“Say to Hezekiah king of Judah: Do not let the god you depend on deceive you when he says, ‘Jerusalem will not be handed over to the king of Assyria.’ Surely you have heard what the kings of Assyria have done to all the countries, destroying them completely. And you will be delivered? Did the gods of the nations that were destroyed by my forefathers deliver them: the gods of Gozan, Haran, Reseph and the people of Eden who were in Tel Assar? Where is the king of Hamath, the king of Arpad, the king of the city of Sepharvaim, or of Hena or Ivvah?”

He doesn’t say anything new. He only repeats what he has already said. And here we see yet another strategy used by the ungodly as they threaten God’s people. When they run out of other threats, they just scream louder and with more intensity as a scare tactic. 

In the case of Hezekiah, it didn’t work. Hezekiah’s confidence remained in God and God’s ability to deliver His people. But look specifically at what Hezekiah did in response. In 19:14, he took this latest threat to the Lord in prayer. But again, it wasn’t a ten second prayer mumbled in passing. It was diligent. It was earnest. It was heartfelt. He specifically went up to the temple, spread out the latest letter from the king of Assyria, and prayed specifically about the situation. Look at what he prays and how he goes about it in verses 14-19: 

“Hezekiah received the letter from the messengers and read it. Then he went up to the temple of the Lord and spread it out before the Lord. And Hezekiah prayed to the Lord: ‘O Lord, God of Israel, enthroned between the cherubim, you alone are God over all the kingdoms of the earth. You have made heaven and earth. Give ear, O Lord, and hear; open your eyes, O Lord, and see; listen to the words Sennacherib has sent to insult the living God. It is true, O Lord, that the Assyrian kings have laid waste these nations and their lands. They have thrown their gods into the fire and destroyed them, for they were not gods but only wood and stone, fashioned by men’s hands. Now, O Lord our God, deliver us from his hand, so that all kingdoms on earth may know that you alone, O Lord, are God.”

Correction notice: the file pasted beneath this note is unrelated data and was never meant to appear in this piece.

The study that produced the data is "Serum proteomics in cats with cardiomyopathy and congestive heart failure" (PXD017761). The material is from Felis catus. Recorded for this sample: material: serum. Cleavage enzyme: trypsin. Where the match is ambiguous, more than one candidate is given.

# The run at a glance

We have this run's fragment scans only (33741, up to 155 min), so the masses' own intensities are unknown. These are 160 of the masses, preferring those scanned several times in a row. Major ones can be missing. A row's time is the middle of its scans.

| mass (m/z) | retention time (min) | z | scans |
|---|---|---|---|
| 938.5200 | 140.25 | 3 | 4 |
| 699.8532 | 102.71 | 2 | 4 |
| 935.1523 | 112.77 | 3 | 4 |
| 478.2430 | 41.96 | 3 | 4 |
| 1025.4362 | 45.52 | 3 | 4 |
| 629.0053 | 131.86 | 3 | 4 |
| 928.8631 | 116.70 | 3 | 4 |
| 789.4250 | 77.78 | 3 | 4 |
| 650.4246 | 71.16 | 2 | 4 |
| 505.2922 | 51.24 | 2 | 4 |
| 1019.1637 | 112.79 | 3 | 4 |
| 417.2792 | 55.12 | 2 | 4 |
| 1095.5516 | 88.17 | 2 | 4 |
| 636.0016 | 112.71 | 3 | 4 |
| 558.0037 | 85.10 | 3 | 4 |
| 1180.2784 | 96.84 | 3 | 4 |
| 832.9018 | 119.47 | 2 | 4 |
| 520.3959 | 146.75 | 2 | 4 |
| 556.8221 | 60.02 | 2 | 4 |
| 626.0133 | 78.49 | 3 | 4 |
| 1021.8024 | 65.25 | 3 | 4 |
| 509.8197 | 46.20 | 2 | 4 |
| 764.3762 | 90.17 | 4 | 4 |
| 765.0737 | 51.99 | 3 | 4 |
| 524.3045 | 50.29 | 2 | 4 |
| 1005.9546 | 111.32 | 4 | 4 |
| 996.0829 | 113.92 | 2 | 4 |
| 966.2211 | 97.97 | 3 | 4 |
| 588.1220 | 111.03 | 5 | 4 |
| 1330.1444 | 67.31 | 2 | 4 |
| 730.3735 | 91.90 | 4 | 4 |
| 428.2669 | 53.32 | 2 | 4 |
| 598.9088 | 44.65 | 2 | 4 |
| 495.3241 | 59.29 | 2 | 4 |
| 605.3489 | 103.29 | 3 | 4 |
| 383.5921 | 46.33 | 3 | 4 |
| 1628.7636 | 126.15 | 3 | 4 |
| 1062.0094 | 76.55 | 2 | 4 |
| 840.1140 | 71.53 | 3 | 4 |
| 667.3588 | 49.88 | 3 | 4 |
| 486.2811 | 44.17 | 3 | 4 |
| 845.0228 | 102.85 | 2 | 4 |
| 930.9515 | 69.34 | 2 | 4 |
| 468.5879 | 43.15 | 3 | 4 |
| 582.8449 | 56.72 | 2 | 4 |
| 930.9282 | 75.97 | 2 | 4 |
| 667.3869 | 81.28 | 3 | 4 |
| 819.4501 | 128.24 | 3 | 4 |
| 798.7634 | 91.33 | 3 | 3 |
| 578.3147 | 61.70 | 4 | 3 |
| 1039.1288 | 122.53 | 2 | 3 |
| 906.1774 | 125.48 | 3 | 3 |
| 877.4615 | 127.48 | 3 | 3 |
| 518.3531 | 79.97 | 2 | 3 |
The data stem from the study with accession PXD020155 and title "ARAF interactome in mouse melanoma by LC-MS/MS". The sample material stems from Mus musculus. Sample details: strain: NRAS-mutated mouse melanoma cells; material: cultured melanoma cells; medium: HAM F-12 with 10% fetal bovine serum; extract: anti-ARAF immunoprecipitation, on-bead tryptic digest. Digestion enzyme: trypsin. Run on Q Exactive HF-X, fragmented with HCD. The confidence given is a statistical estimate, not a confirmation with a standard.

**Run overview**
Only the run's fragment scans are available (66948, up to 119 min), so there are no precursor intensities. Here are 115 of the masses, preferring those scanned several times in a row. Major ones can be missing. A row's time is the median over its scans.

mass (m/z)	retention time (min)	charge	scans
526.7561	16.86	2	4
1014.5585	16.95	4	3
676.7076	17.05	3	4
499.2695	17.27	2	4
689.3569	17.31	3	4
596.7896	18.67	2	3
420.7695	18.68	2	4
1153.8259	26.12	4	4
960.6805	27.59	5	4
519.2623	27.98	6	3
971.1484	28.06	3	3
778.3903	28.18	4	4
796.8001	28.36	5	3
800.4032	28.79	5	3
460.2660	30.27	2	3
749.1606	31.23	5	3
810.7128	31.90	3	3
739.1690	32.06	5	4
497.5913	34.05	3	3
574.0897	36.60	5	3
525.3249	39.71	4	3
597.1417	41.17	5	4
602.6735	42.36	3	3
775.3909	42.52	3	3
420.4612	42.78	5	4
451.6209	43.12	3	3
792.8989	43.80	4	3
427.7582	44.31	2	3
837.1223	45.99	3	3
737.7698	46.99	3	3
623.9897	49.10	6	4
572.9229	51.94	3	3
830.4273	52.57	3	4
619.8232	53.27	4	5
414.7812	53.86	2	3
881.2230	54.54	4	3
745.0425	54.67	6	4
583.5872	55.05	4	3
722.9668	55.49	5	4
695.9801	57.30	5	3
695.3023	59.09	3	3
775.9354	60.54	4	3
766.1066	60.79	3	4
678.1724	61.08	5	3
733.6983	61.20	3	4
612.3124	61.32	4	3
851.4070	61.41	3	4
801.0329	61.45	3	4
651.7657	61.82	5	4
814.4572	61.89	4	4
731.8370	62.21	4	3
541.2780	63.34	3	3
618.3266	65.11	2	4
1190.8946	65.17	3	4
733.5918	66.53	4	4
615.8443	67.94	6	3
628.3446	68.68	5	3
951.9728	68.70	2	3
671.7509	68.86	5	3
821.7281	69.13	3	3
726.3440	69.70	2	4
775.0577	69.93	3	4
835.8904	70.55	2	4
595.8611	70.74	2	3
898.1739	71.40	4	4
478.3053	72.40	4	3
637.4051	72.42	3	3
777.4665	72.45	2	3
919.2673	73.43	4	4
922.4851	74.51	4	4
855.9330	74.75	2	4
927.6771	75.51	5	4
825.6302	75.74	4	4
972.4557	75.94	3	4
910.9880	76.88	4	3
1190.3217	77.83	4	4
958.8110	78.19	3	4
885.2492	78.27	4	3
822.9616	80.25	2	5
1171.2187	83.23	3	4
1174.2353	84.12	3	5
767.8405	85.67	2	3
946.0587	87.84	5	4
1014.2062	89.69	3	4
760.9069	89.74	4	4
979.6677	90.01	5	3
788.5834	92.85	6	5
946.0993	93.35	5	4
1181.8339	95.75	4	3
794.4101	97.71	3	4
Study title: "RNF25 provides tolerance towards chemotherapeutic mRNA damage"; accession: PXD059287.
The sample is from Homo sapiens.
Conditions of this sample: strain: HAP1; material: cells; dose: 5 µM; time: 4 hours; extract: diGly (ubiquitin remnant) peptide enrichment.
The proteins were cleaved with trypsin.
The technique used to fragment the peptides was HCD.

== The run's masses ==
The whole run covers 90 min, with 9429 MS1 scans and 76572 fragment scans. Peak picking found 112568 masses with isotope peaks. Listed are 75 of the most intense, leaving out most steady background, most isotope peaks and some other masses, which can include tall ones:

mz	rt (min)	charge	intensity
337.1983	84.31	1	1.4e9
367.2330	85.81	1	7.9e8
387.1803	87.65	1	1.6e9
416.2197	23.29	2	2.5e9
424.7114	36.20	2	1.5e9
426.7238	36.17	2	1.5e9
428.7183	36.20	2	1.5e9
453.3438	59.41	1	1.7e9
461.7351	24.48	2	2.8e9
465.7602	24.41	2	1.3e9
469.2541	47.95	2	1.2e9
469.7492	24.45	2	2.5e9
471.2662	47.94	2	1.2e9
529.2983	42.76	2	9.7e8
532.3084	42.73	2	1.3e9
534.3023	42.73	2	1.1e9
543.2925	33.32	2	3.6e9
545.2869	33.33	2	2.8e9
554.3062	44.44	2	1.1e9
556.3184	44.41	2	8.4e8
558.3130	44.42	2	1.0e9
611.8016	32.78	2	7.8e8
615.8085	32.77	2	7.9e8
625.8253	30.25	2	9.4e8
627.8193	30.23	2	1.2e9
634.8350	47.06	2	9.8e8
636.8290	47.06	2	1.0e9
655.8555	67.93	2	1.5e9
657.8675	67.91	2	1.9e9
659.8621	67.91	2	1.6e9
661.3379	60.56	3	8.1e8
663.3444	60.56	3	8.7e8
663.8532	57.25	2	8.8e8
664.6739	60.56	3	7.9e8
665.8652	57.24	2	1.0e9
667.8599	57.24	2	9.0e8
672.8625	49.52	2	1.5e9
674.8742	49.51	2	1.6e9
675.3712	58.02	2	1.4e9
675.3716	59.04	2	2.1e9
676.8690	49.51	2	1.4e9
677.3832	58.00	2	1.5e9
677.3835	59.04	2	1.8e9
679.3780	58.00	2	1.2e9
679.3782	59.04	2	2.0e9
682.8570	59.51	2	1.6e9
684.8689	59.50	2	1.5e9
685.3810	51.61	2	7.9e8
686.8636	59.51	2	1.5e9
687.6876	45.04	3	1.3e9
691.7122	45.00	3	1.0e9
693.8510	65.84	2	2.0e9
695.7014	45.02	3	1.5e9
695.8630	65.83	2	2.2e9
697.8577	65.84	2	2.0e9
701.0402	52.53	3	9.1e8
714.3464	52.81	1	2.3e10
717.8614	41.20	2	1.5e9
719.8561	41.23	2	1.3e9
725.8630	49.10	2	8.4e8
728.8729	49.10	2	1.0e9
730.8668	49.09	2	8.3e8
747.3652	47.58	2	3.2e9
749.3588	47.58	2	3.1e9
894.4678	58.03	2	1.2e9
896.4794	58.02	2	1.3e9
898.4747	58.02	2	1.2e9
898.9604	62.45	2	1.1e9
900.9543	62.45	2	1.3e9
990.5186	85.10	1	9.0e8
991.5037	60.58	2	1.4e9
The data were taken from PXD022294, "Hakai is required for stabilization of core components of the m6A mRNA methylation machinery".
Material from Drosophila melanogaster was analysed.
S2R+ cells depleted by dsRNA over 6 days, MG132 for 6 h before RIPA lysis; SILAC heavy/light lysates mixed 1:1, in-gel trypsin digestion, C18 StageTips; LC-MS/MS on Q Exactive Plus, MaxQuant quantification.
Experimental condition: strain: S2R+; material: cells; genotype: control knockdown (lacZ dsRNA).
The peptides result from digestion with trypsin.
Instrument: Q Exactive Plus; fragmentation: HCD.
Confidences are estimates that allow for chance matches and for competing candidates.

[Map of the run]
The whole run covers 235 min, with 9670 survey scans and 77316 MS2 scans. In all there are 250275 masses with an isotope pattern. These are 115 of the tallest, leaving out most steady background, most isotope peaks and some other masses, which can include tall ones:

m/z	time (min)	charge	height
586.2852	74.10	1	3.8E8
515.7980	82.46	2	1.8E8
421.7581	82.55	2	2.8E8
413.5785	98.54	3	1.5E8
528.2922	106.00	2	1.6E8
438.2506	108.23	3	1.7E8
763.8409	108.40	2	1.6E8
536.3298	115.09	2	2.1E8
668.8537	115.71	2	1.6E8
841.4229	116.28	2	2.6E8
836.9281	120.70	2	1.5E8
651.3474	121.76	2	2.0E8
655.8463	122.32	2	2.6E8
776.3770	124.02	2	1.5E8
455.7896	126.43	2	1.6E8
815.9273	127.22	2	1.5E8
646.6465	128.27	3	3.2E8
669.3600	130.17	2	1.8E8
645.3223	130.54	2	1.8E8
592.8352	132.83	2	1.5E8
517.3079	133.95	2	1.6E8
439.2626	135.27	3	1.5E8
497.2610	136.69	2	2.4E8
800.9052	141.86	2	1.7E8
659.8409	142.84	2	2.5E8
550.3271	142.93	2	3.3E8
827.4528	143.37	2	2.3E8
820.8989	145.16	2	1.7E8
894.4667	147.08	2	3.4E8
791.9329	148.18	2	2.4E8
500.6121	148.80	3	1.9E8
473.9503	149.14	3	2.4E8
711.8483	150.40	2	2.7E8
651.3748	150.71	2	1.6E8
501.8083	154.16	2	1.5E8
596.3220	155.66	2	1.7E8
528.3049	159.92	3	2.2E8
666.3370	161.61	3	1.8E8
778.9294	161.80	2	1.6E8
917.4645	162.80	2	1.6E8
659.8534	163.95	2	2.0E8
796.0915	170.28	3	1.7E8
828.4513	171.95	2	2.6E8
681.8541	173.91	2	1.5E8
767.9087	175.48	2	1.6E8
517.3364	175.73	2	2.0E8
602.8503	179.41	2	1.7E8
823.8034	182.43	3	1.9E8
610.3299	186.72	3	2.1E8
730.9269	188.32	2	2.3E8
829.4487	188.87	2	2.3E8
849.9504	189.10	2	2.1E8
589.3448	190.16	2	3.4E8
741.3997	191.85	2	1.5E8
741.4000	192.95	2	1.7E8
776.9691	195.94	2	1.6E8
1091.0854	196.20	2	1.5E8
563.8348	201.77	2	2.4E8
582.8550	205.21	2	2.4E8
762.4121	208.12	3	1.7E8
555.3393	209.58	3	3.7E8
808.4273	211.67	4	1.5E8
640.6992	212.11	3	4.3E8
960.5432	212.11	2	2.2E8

Of all the different aspects we could note about his prayer, the three main characteristics that stick out are that
  • Hezekiah praised God for His uniqueness as the one true God and the maker of heaven and earth.
  • Hezekiah had confidence in God’s ability to deliver His people, and
  • Hezekiah asked God to deliver His people for God’s fame and renown, not his own.

We would do well to not just pray, but to pray earnestly and model aspects of our own prayer for deliverance to  Hezekiah's prayer. Trust that God alone is the one true God and praise Him as such. Believe that God has the ability to deliver you and fight for you, and ask God to do it for His own glory, not yours.

This is one area where prayer and bible reading go hand in hand. When you have difficulty believing these promises, read His Word. Focus, meditate, and dwell on His Word. And as you read, ask God (pray) for the confidence to believe fully His promises about you and your situation as you read.

In response to Hezekiah’s prayer, God sent him a message through the prophet Isaiah. We read the entire message in 19:20-34, but the short of it is that God will deliver Jerusalem from the Assyrians. We read in verses 33-34, 

“By the way that he came he will return; he will not enter this city, declares the Lord. I will defend this city and save it, for my sake and for the sake of David my servant.”

We must believe that God is powerful and can do whatever He chooses to do. God’s deliverance from this threat and the conclusion to this story is found in verses 35-38.